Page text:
Winning without stars not as simple as it looks
A lockout-infused NBA season of stupendous incongruity has provided basketball observers with plenty of head-scratching issues.
For example, most of us are wondering when that sneaky UFO will come back and return the real Dwight Howard. The creepy Dwight replicant almost abducted Stan Van Gundy in front of several media witnesses.
Anyway, a few of you may have noticed our wacky season also has included extended absences from some of the league's greatest players. That's not exactly mind-blowing, but we've been provoked to wonder why some of the teams affected have managed to thrive while performing without a particular superstar.
Thanks to the timely grace of a national TV schedule, Thursday's Miami Heat-Chicago Bulls showdown offered two dandy examples of such overcoming-the-odds behavior. Let's start with the Bulls, who managed to rally against Miami and win in overtime without much assistance from 2011 league MVP Derrick Rose.
The Bulls scored a 12-2 knockout in OT with Rose sitting on the bench. On the night, he had no fouls, one field goal in 13 shots from the field and very few pain-free body parts. With Rose on the floor, Chicago was a hands-over-your-eyes minus-27.
But the Bulls — who have won 16 of the 23 games they've played without their superstar point guard — were able to prevail with situational defense and a bench whose go-to guy happens to the next open teammate. That's become pretty typical.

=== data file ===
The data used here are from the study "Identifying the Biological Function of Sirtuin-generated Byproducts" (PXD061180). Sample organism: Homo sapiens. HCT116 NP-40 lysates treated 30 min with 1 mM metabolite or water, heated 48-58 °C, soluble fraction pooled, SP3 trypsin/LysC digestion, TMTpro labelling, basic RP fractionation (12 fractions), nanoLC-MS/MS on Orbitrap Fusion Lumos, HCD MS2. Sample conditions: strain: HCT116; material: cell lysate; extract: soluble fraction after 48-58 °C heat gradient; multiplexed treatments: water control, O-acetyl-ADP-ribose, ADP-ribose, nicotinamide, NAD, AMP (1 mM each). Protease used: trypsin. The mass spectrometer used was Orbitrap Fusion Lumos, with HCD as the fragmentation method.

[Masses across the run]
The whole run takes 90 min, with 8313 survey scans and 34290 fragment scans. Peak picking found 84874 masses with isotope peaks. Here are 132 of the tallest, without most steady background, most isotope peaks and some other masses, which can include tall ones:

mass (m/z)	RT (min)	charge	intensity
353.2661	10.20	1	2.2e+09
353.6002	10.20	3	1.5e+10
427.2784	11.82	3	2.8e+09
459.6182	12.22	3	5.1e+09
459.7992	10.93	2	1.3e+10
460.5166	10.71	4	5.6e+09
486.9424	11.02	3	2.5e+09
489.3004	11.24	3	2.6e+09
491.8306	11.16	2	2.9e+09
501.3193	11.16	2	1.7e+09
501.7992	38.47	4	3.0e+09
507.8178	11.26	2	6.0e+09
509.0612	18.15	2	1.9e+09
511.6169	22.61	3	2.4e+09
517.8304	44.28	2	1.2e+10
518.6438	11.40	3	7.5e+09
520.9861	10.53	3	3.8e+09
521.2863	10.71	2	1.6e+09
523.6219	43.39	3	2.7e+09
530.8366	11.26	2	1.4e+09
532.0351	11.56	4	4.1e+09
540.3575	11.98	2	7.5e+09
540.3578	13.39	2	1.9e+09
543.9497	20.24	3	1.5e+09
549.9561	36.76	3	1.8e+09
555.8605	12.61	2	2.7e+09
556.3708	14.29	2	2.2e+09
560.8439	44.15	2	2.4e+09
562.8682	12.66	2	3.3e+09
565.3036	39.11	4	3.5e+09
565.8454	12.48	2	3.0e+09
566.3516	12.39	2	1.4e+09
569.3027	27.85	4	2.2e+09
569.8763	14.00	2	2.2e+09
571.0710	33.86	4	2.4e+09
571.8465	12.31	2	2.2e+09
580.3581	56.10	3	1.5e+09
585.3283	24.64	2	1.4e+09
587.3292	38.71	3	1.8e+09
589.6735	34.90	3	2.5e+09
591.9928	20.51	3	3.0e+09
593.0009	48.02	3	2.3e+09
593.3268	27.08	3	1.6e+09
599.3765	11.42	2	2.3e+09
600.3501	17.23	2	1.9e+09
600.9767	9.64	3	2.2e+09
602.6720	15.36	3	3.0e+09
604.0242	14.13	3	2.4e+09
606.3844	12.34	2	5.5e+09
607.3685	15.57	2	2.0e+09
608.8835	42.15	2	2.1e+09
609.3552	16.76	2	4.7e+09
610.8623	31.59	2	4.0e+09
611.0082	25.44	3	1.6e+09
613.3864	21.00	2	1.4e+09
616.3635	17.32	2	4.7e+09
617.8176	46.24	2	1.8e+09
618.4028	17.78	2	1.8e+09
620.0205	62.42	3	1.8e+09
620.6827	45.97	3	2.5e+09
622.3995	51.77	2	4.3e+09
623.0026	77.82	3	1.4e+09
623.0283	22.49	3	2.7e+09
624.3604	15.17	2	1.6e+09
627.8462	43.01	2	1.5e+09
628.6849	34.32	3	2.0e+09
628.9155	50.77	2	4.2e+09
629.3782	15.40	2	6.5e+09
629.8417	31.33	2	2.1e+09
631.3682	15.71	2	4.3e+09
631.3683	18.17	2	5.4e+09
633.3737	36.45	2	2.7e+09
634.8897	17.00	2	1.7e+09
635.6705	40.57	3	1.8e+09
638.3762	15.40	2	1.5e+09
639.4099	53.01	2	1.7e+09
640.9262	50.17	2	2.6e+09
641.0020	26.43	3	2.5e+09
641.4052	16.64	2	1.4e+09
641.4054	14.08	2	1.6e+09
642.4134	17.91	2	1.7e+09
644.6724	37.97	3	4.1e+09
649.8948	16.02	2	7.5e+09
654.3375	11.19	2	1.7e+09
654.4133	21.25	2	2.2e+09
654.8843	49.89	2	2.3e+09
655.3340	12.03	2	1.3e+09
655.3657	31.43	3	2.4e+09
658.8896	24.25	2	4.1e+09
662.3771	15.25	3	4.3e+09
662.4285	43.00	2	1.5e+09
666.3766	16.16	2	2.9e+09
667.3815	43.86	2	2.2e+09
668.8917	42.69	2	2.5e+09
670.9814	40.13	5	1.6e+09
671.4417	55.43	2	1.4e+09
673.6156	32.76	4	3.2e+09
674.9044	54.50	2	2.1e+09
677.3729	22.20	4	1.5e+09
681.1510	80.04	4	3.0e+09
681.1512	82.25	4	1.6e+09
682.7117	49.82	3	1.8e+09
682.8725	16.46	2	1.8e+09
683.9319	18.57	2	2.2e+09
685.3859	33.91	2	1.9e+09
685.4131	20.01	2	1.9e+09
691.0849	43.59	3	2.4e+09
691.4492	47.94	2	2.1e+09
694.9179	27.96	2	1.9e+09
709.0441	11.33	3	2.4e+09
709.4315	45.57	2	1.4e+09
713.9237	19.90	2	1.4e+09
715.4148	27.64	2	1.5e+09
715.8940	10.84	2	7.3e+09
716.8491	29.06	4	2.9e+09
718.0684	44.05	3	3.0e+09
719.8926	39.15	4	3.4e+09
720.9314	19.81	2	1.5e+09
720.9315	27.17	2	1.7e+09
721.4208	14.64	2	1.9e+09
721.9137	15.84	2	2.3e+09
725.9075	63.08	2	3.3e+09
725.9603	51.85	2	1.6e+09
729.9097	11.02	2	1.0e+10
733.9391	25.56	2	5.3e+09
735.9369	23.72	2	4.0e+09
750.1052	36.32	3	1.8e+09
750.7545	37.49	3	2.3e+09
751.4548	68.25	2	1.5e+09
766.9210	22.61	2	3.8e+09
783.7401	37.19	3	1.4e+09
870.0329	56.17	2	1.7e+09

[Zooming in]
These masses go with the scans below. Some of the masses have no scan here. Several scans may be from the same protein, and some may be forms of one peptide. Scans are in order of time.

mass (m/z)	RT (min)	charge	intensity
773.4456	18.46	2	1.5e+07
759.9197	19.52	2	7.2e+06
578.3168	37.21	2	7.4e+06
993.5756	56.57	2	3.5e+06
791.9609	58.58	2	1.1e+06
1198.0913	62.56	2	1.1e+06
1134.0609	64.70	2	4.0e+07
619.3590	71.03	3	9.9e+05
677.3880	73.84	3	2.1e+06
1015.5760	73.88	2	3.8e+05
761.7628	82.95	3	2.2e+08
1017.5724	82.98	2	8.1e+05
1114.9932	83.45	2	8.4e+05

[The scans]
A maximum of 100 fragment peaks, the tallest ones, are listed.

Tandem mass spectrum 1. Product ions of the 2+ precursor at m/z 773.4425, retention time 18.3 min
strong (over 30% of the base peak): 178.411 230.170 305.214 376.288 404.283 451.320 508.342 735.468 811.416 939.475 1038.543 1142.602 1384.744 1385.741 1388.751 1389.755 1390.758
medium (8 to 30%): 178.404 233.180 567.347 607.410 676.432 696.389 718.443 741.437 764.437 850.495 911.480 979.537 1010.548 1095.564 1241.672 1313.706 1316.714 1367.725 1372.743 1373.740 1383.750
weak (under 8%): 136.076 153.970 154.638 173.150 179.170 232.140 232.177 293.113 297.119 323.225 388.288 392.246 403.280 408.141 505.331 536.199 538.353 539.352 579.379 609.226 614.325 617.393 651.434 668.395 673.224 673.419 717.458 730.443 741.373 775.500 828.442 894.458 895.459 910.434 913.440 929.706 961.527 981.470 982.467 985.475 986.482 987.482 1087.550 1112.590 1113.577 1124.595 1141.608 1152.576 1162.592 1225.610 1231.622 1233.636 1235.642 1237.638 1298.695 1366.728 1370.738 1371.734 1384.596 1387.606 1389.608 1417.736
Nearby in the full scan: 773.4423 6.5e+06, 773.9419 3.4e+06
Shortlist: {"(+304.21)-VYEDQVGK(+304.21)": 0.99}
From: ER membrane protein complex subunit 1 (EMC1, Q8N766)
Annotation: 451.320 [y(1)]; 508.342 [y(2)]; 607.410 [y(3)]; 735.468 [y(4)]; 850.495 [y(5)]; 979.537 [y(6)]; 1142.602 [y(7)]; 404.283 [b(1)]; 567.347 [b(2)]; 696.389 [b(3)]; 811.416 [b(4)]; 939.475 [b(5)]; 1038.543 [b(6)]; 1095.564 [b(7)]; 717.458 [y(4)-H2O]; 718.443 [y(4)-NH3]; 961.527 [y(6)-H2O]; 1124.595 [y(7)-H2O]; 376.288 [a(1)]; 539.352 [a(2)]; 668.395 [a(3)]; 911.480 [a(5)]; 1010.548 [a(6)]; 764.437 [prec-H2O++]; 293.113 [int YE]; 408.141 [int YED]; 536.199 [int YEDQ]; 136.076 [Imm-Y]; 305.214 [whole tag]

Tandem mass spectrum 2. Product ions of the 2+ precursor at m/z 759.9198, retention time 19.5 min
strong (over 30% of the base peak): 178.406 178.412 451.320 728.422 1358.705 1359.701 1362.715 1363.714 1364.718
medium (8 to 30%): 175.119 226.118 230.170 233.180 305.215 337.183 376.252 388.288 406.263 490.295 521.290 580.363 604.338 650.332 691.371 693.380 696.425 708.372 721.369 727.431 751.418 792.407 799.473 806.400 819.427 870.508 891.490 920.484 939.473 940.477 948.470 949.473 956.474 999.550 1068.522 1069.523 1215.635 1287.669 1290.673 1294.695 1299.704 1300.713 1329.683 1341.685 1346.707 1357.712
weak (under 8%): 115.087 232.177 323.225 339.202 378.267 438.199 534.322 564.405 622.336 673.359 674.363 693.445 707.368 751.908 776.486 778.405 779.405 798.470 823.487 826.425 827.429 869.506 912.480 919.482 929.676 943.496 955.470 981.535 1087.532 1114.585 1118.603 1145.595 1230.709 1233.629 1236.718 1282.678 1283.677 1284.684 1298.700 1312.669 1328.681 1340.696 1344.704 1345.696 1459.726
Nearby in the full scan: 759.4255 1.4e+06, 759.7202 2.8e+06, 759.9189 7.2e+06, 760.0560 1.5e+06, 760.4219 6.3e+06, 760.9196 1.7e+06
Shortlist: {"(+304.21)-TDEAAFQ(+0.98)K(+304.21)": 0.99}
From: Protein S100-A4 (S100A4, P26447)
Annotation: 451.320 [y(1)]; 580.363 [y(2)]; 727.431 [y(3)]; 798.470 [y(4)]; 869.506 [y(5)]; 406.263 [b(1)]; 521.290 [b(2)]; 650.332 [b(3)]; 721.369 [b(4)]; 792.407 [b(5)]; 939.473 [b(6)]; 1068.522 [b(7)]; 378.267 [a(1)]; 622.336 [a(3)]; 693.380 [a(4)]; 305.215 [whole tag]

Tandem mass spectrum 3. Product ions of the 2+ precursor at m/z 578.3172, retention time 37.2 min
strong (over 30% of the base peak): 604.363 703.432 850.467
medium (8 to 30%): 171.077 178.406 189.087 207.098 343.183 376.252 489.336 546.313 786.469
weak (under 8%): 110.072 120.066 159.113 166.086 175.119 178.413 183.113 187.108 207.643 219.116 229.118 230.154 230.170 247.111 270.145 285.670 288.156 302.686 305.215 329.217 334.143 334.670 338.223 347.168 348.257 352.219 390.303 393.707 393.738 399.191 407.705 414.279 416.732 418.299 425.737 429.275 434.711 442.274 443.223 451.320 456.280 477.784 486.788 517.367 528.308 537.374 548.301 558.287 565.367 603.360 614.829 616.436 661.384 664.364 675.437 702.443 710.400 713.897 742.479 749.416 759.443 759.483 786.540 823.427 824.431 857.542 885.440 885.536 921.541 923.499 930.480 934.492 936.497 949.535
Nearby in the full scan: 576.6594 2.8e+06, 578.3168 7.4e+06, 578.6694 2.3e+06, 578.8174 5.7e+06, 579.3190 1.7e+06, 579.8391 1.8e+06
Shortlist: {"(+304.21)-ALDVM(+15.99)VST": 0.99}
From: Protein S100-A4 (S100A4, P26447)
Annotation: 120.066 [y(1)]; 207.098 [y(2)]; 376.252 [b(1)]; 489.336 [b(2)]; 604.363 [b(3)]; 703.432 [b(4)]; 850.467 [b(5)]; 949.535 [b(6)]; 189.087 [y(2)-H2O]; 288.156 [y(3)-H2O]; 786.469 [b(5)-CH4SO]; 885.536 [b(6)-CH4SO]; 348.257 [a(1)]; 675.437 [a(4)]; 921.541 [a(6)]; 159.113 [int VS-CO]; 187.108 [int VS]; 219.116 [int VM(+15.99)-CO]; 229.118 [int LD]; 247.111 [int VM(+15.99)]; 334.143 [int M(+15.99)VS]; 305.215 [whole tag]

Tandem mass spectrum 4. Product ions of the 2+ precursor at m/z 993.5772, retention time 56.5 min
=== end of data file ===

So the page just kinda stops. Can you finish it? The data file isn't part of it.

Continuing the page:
Their dates for the evening were playing as close as it gets to full strength at this time of the year, which — based on some easy-to-manipulate numbers — might not have been to Miami's benefit. How's that? Well, the Heat lineup included superstar Dwyane Wade, who's been unable to answer the bell in 11 games this season. Miami has won 10 of those.
To varying degrees, similar abnormalities have been springing up all over David Stern's league. The Atlanta Hawks have remained competitive while playing most of the season without Al Horford. The San Antonio Spurs refused to crumble during another injury interlude for Manu Ginobili. The Memphis Grizzlies didn't stagger as much as expected without Zach Randolph.
The New York Knicks rode Linsanity to temporary enlightenment with an offense that flowed and a defense that crowed when Amar'e Stoudemire and Carmelo Anthony were gone. We even witnessed the Los Angeles Lakers winning in San Antonio without the rapid-fire stylings of Kobe Bryant.
Before we search for a common thread to pull our train along, let's coax some perspective from an assistant coach who works for an Eastern Conference team.
"Rubbish," he said.
Please know that our contributor was asked if some of the aforementioned superstar-free uprisings could be embraced as evidence that some of these teams may be better off without a big-ticket player or two. For the record, I wasn't buying it, either.
"But you really do have to give a lot of credit to the teams who have been able to win while shorthanded," the coach said. "That said, it's a lot easier to get away with playing without a star player during the regular season."